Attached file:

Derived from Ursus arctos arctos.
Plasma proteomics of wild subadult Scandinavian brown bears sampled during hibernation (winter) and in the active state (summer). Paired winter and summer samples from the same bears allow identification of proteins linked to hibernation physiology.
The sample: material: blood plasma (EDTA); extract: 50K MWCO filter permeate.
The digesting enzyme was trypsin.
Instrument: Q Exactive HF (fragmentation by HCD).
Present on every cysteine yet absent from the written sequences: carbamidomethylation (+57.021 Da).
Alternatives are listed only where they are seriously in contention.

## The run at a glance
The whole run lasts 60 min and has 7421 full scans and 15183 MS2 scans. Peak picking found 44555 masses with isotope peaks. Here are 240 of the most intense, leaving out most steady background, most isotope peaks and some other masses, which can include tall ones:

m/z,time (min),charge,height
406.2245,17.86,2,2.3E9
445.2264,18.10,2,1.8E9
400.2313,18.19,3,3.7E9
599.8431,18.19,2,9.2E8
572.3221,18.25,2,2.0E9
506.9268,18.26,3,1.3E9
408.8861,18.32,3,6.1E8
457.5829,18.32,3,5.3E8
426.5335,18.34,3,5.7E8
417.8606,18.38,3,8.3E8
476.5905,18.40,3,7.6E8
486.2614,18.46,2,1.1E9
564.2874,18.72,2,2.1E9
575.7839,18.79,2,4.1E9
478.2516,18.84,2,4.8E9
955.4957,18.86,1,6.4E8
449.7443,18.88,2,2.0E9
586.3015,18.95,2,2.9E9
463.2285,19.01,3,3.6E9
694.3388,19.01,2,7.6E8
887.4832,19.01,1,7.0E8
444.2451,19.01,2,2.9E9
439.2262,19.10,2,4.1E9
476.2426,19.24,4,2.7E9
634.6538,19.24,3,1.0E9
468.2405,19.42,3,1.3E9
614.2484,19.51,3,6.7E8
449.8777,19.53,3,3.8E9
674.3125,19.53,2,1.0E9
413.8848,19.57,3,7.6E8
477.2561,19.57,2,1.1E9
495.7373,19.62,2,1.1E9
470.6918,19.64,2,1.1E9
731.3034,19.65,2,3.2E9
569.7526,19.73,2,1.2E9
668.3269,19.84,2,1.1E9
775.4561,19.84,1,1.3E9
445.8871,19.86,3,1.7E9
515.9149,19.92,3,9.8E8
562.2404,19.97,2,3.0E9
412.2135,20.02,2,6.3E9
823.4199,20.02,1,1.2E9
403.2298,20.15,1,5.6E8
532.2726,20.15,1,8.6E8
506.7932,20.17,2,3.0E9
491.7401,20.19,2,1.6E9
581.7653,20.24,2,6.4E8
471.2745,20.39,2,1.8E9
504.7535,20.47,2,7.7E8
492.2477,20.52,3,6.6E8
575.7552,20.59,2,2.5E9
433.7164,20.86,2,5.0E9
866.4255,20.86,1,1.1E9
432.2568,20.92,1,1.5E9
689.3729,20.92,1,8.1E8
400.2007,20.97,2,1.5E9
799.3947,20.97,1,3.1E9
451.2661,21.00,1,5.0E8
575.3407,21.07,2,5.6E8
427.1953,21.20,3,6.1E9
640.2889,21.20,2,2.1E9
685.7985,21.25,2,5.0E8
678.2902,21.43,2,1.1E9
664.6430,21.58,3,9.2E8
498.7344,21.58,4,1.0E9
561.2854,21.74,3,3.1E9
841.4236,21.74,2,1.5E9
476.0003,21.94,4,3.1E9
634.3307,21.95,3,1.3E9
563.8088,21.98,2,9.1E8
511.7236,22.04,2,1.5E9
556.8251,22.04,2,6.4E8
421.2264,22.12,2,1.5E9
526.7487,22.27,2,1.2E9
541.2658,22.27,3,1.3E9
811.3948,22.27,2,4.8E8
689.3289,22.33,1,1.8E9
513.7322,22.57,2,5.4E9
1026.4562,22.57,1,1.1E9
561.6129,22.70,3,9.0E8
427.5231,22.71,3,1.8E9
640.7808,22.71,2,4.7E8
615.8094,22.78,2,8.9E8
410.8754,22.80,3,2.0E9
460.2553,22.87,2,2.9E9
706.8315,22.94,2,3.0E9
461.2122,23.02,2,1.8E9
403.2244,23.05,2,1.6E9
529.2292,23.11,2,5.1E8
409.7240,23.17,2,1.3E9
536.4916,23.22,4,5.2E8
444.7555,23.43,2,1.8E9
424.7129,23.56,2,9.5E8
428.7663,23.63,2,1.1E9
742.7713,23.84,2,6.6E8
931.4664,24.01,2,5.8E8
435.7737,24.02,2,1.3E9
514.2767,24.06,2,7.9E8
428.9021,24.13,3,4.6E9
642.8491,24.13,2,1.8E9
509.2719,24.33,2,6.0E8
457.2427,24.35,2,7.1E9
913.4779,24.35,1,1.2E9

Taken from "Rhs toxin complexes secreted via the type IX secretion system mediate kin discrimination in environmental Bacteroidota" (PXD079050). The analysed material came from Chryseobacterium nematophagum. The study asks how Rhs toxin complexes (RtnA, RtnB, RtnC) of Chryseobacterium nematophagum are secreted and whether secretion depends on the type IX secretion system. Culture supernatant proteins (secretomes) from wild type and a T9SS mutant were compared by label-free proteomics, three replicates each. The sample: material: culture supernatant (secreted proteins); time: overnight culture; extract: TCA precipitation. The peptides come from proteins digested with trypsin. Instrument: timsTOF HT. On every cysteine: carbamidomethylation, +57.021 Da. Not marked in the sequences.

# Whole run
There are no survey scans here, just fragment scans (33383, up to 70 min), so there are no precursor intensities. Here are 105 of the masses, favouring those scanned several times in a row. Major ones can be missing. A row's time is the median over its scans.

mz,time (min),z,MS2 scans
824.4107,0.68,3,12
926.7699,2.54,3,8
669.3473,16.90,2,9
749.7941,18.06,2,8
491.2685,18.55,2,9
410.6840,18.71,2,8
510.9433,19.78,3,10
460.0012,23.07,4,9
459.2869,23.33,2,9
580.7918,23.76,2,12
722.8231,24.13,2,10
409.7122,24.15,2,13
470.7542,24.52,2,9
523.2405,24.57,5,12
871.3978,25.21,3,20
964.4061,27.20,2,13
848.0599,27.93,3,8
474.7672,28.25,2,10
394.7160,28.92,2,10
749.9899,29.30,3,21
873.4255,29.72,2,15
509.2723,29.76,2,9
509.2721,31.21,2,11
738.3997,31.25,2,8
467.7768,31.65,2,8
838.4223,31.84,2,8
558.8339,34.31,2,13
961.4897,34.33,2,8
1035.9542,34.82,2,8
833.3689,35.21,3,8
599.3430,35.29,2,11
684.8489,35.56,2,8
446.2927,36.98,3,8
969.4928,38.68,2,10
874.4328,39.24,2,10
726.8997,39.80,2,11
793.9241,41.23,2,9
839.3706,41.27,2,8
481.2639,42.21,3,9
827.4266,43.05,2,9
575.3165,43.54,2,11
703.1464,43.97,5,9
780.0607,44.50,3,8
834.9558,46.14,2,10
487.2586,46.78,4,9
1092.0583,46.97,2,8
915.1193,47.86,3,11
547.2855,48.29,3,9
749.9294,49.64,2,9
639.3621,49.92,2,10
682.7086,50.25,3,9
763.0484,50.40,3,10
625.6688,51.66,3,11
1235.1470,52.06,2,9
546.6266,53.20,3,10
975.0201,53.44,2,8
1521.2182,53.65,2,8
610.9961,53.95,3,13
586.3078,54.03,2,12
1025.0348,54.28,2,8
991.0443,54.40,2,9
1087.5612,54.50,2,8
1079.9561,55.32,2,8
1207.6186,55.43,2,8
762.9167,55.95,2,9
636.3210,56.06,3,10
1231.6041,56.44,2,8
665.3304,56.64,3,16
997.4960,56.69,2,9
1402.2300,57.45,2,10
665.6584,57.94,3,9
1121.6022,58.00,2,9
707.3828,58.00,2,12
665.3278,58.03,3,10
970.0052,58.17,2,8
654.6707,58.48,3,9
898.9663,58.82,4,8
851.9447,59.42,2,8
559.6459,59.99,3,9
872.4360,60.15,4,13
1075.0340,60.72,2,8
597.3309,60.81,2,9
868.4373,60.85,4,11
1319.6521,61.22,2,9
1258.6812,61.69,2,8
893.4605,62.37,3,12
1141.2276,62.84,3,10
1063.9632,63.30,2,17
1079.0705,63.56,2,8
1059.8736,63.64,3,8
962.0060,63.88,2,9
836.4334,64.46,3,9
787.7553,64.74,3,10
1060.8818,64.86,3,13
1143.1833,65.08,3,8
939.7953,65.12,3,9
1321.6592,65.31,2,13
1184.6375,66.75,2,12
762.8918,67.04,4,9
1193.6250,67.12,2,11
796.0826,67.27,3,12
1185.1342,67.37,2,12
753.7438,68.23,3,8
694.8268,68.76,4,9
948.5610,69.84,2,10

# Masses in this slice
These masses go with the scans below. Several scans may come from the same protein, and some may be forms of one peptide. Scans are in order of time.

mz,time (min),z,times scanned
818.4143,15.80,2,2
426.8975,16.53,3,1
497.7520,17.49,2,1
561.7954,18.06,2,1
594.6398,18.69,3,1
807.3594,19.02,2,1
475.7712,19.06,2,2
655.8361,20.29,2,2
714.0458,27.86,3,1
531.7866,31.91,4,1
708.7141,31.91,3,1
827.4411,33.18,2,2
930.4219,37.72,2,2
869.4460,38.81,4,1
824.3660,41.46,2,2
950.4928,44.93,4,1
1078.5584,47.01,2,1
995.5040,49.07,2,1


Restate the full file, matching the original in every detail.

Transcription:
Derived from Ursus arctos arctos.
Plasma proteomics of wild subadult Scandinavian brown bears sampled during hibernation (winter) and in the active state (summer). Paired winter and summer samples from the same bears allow identification of proteins linked to hibernation physiology.
The sample: material: blood plasma (EDTA); extract: 50K MWCO filter permeate.
The digesting enzyme was trypsin.
Instrument: Q Exactive HF (fragmentation by HCD).
Present on every cysteine yet absent from the written sequences: carbamidomethylation (+57.021 Da).
Alternatives are listed only where they are seriously in contention.

## The run at a glance
The whole run lasts 60 min and has 7421 full scans and 15183 MS2 scans. Peak picking found 44555 masses with isotope peaks. Here are 240 of the most intense, leaving out most steady background, most isotope peaks and some other masses, which can include tall ones:

m/z,time (min),charge,height
406.2245,17.86,2,2.3E9
445.2264,18.10,2,1.8E9
400.2313,18.19,3,3.7E9
599.8431,18.19,2,9.2E8
572.3221,18.25,2,2.0E9
506.9268,18.26,3,1.3E9
408.8861,18.32,3,6.1E8
457.5829,18.32,3,5.3E8
426.5335,18.34,3,5.7E8
417.8606,18.38,3,8.3E8
476.5905,18.40,3,7.6E8
486.2614,18.46,2,1.1E9
564.2874,18.72,2,2.1E9
575.7839,18.79,2,4.1E9
478.2516,18.84,2,4.8E9
955.4957,18.86,1,6.4E8
449.7443,18.88,2,2.0E9
586.3015,18.95,2,2.9E9
463.2285,19.01,3,3.6E9
694.3388,19.01,2,7.6E8
887.4832,19.01,1,7.0E8
444.2451,19.01,2,2.9E9
439.2262,19.10,2,4.1E9
476.2426,19.24,4,2.7E9
634.6538,19.24,3,1.0E9
468.2405,19.42,3,1.3E9
614.2484,19.51,3,6.7E8
449.8777,19.53,3,3.8E9
674.3125,19.53,2,1.0E9
413.8848,19.57,3,7.6E8
477.2561,19.57,2,1.1E9
495.7373,19.62,2,1.1E9
470.6918,19.64,2,1.1E9
731.3034,19.65,2,3.2E9
569.7526,19.73,2,1.2E9
668.3269,19.84,2,1.1E9
775.4561,19.84,1,1.3E9
445.8871,19.86,3,1.7E9
515.9149,19.92,3,9.8E8
562.2404,19.97,2,3.0E9
412.2135,20.02,2,6.3E9
823.4199,20.02,1,1.2E9
403.2298,20.15,1,5.6E8
532.2726,20.15,1,8.6E8
506.7932,20.17,2,3.0E9
491.7401,20.19,2,1.6E9
581.7653,20.24,2,6.4E8
471.2745,20.39,2,1.8E9
504.7535,20.47,2,7.7E8
492.2477,20.52,3,6.6E8
575.7552,20.59,2,2.5E9
433.7164,20.86,2,5.0E9
866.4255,20.86,1,1.1E9
432.2568,20.92,1,1.5E9
689.3729,20.92,1,8.1E8
400.2007,20.97,2,1.5E9
799.3947,20.97,1,3.1E9
451.2661,21.00,1,5.0E8
575.3407,21.07,2,5.6E8
427.1953,21.20,3,6.1E9
640.2889,21.20,2,2.1E9
685.7985,21.25,2,5.0E8
678.2902,21.43,2,1.1E9
664.6430,21.58,3,9.2E8
498.7344,21.58,4,1.0E9
561.2854,21.74,3,3.1E9
841.4236,21.74,2,1.5E9
476.0003,21.94,4,3.1E9
634.3307,21.95,3,1.3E9
563.8088,21.98,2,9.1E8
511.7236,22.04,2,1.5E9
556.8251,22.04,2,6.4E8
421.2264,22.12,2,1.5E9
526.7487,22.27,2,1.2E9
541.2658,22.27,3,1.3E9
811.3948,22.27,2,4.8E8
689.3289,22.33,1,1.8E9
513.7322,22.57,2,5.4E9
1026.4562,22.57,1,1.1E9
561.6129,22.70,3,9.0E8
427.5231,22.71,3,1.8E9
640.7808,22.71,2,4.7E8
615.8094,22.78,2,8.9E8
410.8754,22.80,3,2.0E9
460.2553,22.87,2,2.9E9
706.8315,22.94,2,3.0E9
461.2122,23.02,2,1.8E9
403.2244,23.05,2,1.6E9
529.2292,23.11,2,5.1E8
409.7240,23.17,2,1.3E9
536.4916,23.22,4,5.2E8
444.7555,23.43,2,1.8E9
424.7129,23.56,2,9.5E8
428.7663,23.63,2,1.1E9
742.7713,23.84,2,6.6E8
931.4664,24.01,2,5.8E8
435.7737,24.02,2,1.3E9
514.2767,24.06,2,7.9E8
428.9021,24.13,3,4.6E9
642.8491,24.13,2,1.8E9
509.2719,24.33,2,6.0E8
457.2427,24.35,2,7.1E9
913.4779,24.35,1,1.2E9

Taken from "Rhs toxin complexes secreted via the type IX secretion system mediate kin discrimination in environmental Bacteroidota" (PXD079050). The analysed material came from Chryseobacterium nematophagum. The study asks how Rhs toxin complexes (RtnA, RtnB, RtnC) of Chryseobacterium nematophagum are secreted and whether secretion depends on the type IX secretion system. Culture supernatant proteins (secretomes) from wild type and a T9SS mutant were compared by label-free proteomics, three replicates each. The sample: material: culture supernatant (secreted proteins); time: overnight culture; extract: TCA precipitation. The peptides come from proteins digested with trypsin. Instrument: timsTOF HT. On every cysteine: carbamidomethylation, +57.021 Da. Not marked in the sequences.

# Whole run
There are no survey scans here, just fragment scans (33383, up to 70 min), so there are no precursor intensities. Here are 105 of the masses, favouring those scanned several times in a row. Major ones can be missing. A row's time is the median over its scans.

mz,time (min),z,MS2 scans
824.4107,0.68,3,12
926.7699,2.54,3,8
669.3473,16.90,2,9
749.7941,18.06,2,8
491.2685,18.55,2,9
410.6840,18.71,2,8
510.9433,19.78,3,10
460.0012,23.07,4,9
459.2869,23.33,2,9
580.7918,23.76,2,12
722.8231,24.13,2,10
409.7122,24.15,2,13
470.7542,24.52,2,9
523.2405,24.57,5,12
871.3978,25.21,3,20
964.4061,27.20,2,13
848.0599,27.93,3,8
474.7672,28.25,2,10
394.7160,28.92,2,10
749.9899,29.30,3,21
873.4255,29.72,2,15
509.2723,29.76,2,9
509.2721,31.21,2,11
738.3997,31.25,2,8
467.7768,31.65,2,8
838.4223,31.84,2,8
558.8339,34.31,2,13
961.4897,34.33,2,8
1035.9542,34.82,2,8
833.3689,35.21,3,8
599.3430,35.29,2,11
684.8489,35.56,2,8
446.2927,36.98,3,8
969.4928,38.68,2,10
874.4328,39.24,2,10
726.8997,39.80,2,11
793.9241,41.23,2,9
839.3706,41.27,2,8
481.2639,42.21,3,9
827.4266,43.05,2,9
575.3165,43.54,2,11
703.1464,43.97,5,9
780.0607,44.50,3,8
834.9558,46.14,2,10
487.2586,46.78,4,9
1092.0583,46.97,2,8
915.1193,47.86,3,11
547.2855,48.29,3,9
749.9294,49.64,2,9
639.3621,49.92,2,10
682.7086,50.25,3,9
763.0484,50.40,3,10
625.6688,51.66,3,11
1235.1470,52.06,2,9
546.6266,53.20,3,10
975.0201,53.44,2,8
1521.2182,53.65,2,8
610.9961,53.95,3,13
586.3078,54.03,2,12
1025.0348,54.28,2,8
991.0443,54.40,2,9
1087.5612,54.50,2,8
1079.9561,55.32,2,8
1207.6186,55.43,2,8
762.9167,55.95,2,9
636.3210,56.06,3,10
1231.6041,56.44,2,8
665.3304,56.64,3,16
997.4960,56.69,2,9
1402.2300,57.45,2,10
665.6584,57.94,3,9
1121.6022,58.00,2,9
707.3828,58.00,2,12
665.3278,58.03,3,10
970.0052,58.17,2,8
654.6707,58.48,3,9
898.9663,58.82,4,8
851.9447,59.42,2,8
559.6459,59.99,3,9
872.4360,60.15,4,13
1075.0340,60.72,2,8
597.3309,60.81,2,9
868.4373,60.85,4,11
1319.6521,61.22,2,9
1258.6812,61.69,2,8
893.4605,62.37,3,12
1141.2276,62.84,3,10
1063.9632,63.30,2,17
1079.0705,63.56,2,8
1059.8736,63.64,3,8
962.0060,63.88,2,9
836.4334,64.46,3,9
787.7553,64.74,3,10
1060.8818,64.86,3,13
1143.1833,65.08,3,8
939.7953,65.12,3,9
1321.6592,65.31,2,13
1184.6375,66.75,2,12
762.8918,67.04,4,9
1193.6250,67.12,2,11
796.0826,67.27,3,12
1185.1342,67.37,2,12
753.7438,68.23,3,8
694.8268,68.76,4,9
948.5610,69.84,2,10

# Masses in this slice
These masses go with the scans below. Several scans may come from the same protein, and some may be forms of one peptide. Scans are in order of time.

mz,time (min),z,times scanned
818.4143,15.80,2,2
426.8975,16.53,3,1
497.7520,17.49,2,1
561.7954,18.06,2,1
594.6398,18.69,3,1
807.3594,19.02,2,1
475.7712,19.06,2,2
655.8361,20.29,2,2
714.0458,27.86,3,1
531.7866,31.91,4,1
708.7141,31.91,3,1
827.4411,33.18,2,2
930.4219,37.72,2,2
869.4460,38.81,4,1
824.3660,41.46,2,2
950.4928,44.93,4,1
1078.5584,47.01,2,1
995.5040,49.07,2,1